BANGKOK (Reuters) - Thailand’s prime minister said on Wednesday there would be no impact on economic policies and plans from the sudden resignation of the finance minister, whose replacement will be made at an appropriate time.
“If there is no minister, then there are deputies and assistants,” Prayuth Chan-ocha told reporters. “I also drive the policy myself as head of the economic team.”
His comments come a day after the surprise resignation of Predee Daochai, who quit after less than a month in office.
Prayuth said the replacement for Predee, who resigned due to health reasons, would be announced at an “appropriate time” and he saw no impact on confidence from his exit.
Predee’s departure could create uncertainty in policy-making as the government rolls out billions of dollars of stimulus to aid the economy through the global pandemic, analysts and investors say.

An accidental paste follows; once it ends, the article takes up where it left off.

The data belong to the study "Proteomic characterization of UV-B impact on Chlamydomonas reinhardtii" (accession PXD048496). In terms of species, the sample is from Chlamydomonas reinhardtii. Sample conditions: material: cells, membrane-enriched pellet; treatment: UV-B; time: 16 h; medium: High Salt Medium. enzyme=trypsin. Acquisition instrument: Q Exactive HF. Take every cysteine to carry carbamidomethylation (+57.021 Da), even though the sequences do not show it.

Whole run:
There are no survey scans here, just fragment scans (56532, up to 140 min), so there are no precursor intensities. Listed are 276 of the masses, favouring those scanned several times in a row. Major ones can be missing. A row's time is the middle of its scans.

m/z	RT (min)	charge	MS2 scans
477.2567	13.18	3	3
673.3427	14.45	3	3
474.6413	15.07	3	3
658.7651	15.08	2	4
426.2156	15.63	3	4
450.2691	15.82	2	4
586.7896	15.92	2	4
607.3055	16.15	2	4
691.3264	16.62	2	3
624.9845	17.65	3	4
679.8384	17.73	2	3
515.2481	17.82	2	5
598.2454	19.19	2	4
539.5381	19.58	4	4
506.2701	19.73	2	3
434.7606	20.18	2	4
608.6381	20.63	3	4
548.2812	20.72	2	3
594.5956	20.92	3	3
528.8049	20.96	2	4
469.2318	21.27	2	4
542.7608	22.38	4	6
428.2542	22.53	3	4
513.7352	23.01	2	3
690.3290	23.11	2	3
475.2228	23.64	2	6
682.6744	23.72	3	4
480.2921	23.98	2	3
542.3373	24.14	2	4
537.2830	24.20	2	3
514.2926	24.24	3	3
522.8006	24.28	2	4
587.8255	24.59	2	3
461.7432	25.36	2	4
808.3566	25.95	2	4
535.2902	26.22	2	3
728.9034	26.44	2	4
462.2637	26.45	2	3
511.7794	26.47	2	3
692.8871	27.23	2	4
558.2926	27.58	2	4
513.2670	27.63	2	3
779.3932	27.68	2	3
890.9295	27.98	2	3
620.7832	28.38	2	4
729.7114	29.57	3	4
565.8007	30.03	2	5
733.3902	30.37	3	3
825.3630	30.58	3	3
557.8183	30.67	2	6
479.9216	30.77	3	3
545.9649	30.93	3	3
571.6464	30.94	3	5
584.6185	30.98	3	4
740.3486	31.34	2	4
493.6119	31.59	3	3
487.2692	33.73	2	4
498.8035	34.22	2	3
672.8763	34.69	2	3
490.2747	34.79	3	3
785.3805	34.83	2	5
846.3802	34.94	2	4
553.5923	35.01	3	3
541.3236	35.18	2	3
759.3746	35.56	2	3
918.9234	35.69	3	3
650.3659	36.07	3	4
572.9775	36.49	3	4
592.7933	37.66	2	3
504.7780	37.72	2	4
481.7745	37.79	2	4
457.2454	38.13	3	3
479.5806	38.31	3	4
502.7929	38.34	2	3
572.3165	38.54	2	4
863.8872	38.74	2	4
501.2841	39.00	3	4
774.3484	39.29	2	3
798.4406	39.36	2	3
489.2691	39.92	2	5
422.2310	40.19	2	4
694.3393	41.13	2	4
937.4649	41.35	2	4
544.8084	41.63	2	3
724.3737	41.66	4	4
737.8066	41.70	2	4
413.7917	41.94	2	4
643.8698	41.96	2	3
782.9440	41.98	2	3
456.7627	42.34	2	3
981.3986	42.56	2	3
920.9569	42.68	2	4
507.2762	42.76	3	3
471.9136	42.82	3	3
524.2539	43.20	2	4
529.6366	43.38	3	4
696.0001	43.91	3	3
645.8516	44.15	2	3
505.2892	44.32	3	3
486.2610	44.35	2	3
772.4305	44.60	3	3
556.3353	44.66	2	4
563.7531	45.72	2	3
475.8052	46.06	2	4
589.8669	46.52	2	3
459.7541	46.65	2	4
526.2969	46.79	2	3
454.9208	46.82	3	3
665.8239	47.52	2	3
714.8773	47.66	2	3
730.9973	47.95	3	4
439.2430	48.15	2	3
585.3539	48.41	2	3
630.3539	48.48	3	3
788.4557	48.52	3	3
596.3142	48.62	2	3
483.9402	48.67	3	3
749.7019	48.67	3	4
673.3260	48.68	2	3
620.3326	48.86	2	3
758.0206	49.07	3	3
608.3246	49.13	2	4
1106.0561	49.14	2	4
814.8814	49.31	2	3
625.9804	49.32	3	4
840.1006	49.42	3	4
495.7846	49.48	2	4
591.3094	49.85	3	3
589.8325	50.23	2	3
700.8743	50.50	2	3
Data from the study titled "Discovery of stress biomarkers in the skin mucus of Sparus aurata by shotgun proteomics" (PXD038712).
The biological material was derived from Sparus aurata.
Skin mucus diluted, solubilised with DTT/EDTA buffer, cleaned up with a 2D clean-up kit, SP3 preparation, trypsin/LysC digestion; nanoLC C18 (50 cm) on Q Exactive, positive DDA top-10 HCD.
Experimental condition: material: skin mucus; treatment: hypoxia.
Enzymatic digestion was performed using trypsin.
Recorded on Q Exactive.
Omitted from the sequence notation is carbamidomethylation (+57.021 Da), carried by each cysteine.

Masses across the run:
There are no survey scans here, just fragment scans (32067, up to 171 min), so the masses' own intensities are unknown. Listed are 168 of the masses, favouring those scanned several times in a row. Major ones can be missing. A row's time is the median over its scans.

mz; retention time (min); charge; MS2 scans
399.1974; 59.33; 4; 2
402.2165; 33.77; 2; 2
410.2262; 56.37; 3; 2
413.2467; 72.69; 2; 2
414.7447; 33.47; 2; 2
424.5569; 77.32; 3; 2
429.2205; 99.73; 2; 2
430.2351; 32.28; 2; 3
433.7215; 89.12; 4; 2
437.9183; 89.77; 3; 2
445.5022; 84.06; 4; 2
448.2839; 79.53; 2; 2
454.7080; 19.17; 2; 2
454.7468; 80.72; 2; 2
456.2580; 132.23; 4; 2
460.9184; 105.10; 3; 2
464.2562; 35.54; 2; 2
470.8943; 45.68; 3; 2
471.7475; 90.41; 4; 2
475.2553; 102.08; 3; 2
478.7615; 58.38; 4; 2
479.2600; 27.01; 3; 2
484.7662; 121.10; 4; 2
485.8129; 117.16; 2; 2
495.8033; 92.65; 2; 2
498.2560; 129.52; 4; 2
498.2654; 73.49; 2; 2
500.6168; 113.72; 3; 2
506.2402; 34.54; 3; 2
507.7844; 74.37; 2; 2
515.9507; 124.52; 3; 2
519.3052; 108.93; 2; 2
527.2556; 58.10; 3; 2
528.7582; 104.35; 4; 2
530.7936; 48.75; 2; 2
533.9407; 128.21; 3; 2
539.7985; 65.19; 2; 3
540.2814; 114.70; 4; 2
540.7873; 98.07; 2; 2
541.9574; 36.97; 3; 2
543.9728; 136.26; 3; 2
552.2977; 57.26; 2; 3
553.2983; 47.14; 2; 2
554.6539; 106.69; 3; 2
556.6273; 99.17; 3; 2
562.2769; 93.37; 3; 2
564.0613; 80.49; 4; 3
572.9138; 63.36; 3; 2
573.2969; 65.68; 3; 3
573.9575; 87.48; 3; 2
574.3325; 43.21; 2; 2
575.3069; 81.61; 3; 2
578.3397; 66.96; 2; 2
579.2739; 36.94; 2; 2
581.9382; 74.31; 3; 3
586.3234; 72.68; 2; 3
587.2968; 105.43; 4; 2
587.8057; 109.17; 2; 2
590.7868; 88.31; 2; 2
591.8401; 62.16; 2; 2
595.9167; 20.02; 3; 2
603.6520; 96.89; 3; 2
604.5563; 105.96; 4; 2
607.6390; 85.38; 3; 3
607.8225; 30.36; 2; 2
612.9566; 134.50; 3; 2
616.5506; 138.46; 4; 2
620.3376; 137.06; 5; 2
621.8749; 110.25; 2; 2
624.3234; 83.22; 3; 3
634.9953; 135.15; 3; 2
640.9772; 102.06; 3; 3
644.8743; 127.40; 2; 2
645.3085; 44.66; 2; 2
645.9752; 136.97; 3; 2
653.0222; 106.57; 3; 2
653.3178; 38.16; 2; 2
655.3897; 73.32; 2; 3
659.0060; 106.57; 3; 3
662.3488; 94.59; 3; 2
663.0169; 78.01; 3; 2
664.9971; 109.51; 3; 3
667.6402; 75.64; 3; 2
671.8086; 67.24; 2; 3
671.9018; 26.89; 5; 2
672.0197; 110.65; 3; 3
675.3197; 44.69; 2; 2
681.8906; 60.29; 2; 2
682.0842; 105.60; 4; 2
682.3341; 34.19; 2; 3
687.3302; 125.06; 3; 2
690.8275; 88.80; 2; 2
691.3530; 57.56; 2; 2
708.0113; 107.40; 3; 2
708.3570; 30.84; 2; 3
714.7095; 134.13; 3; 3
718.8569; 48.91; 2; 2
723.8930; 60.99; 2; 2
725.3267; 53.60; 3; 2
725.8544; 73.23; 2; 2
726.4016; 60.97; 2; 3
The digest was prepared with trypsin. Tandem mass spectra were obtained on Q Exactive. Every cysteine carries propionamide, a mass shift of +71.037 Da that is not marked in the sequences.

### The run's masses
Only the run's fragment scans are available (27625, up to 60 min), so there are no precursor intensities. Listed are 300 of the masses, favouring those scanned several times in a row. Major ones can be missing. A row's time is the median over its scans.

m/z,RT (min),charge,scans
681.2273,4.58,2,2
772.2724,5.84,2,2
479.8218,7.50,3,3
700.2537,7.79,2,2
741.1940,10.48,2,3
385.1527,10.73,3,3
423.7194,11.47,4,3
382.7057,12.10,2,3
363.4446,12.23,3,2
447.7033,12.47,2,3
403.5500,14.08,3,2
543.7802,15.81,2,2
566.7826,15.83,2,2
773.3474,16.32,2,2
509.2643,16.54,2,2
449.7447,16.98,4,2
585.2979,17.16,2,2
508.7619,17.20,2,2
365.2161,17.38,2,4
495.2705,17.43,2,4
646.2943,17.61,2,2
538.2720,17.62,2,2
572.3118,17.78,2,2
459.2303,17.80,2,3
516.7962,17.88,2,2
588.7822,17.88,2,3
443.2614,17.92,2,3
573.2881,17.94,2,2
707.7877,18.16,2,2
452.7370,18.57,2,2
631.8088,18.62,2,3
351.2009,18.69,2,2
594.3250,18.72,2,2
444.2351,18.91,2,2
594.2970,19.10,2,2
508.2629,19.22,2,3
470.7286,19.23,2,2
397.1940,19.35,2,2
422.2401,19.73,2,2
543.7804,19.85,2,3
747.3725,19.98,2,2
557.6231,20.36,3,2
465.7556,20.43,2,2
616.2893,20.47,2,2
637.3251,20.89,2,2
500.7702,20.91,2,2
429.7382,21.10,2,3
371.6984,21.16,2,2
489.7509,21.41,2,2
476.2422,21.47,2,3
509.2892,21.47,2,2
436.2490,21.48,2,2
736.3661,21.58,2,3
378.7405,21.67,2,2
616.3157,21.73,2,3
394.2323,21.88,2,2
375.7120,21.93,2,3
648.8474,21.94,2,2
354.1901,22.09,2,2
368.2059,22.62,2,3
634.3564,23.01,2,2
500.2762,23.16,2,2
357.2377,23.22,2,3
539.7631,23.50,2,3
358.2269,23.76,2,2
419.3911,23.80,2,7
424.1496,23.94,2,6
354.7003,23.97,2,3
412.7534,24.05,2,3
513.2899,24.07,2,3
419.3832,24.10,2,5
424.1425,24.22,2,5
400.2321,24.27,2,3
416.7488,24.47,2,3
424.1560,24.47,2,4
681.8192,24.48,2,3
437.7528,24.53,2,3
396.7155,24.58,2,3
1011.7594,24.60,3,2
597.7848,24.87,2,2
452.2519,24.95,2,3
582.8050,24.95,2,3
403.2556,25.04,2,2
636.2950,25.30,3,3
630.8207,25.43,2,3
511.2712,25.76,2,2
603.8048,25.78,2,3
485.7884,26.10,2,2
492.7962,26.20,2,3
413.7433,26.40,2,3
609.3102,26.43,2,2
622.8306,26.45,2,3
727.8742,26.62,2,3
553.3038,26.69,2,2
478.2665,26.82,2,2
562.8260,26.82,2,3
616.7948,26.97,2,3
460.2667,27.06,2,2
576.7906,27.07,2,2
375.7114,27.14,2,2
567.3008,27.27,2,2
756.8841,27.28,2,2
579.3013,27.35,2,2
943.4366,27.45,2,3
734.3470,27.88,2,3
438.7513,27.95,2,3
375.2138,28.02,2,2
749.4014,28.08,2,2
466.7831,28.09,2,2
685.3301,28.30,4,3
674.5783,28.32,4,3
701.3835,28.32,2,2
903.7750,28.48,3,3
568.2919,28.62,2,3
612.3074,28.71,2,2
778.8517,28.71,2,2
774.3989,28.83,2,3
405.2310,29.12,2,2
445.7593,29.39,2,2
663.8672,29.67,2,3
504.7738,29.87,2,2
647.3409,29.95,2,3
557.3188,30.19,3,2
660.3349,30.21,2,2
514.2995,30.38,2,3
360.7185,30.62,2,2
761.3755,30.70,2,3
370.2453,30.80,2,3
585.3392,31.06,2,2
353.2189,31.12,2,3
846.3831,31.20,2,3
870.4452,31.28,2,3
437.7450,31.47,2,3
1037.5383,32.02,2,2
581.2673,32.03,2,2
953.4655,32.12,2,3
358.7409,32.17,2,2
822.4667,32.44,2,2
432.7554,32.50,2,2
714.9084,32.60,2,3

The baht dropped as low as 31.3 in early day trade.
The benchmark index climbed 0.2% in the morning trade session.
“A new minister should be found as quickly as possible so there is no vacuum and to restore confidence,” said an executive from a foreign business group, who declined to be named and was not authorized to speak to media.
“We hope it would be a technocrat or one with business experience rather than a politician.”
The economy could shrink by a record 8.5% this year, according to the finance ministry.
Prayuth urged the public to have faith in the government.
“I want everyone to be confident and I want to convey my message overseas. We are moving forward in all dimensions like before,” he said.
Additional reporting by Kitphong Thaichareon and Panu Wongcha-um; Editing by Ed Davies and Martin Petty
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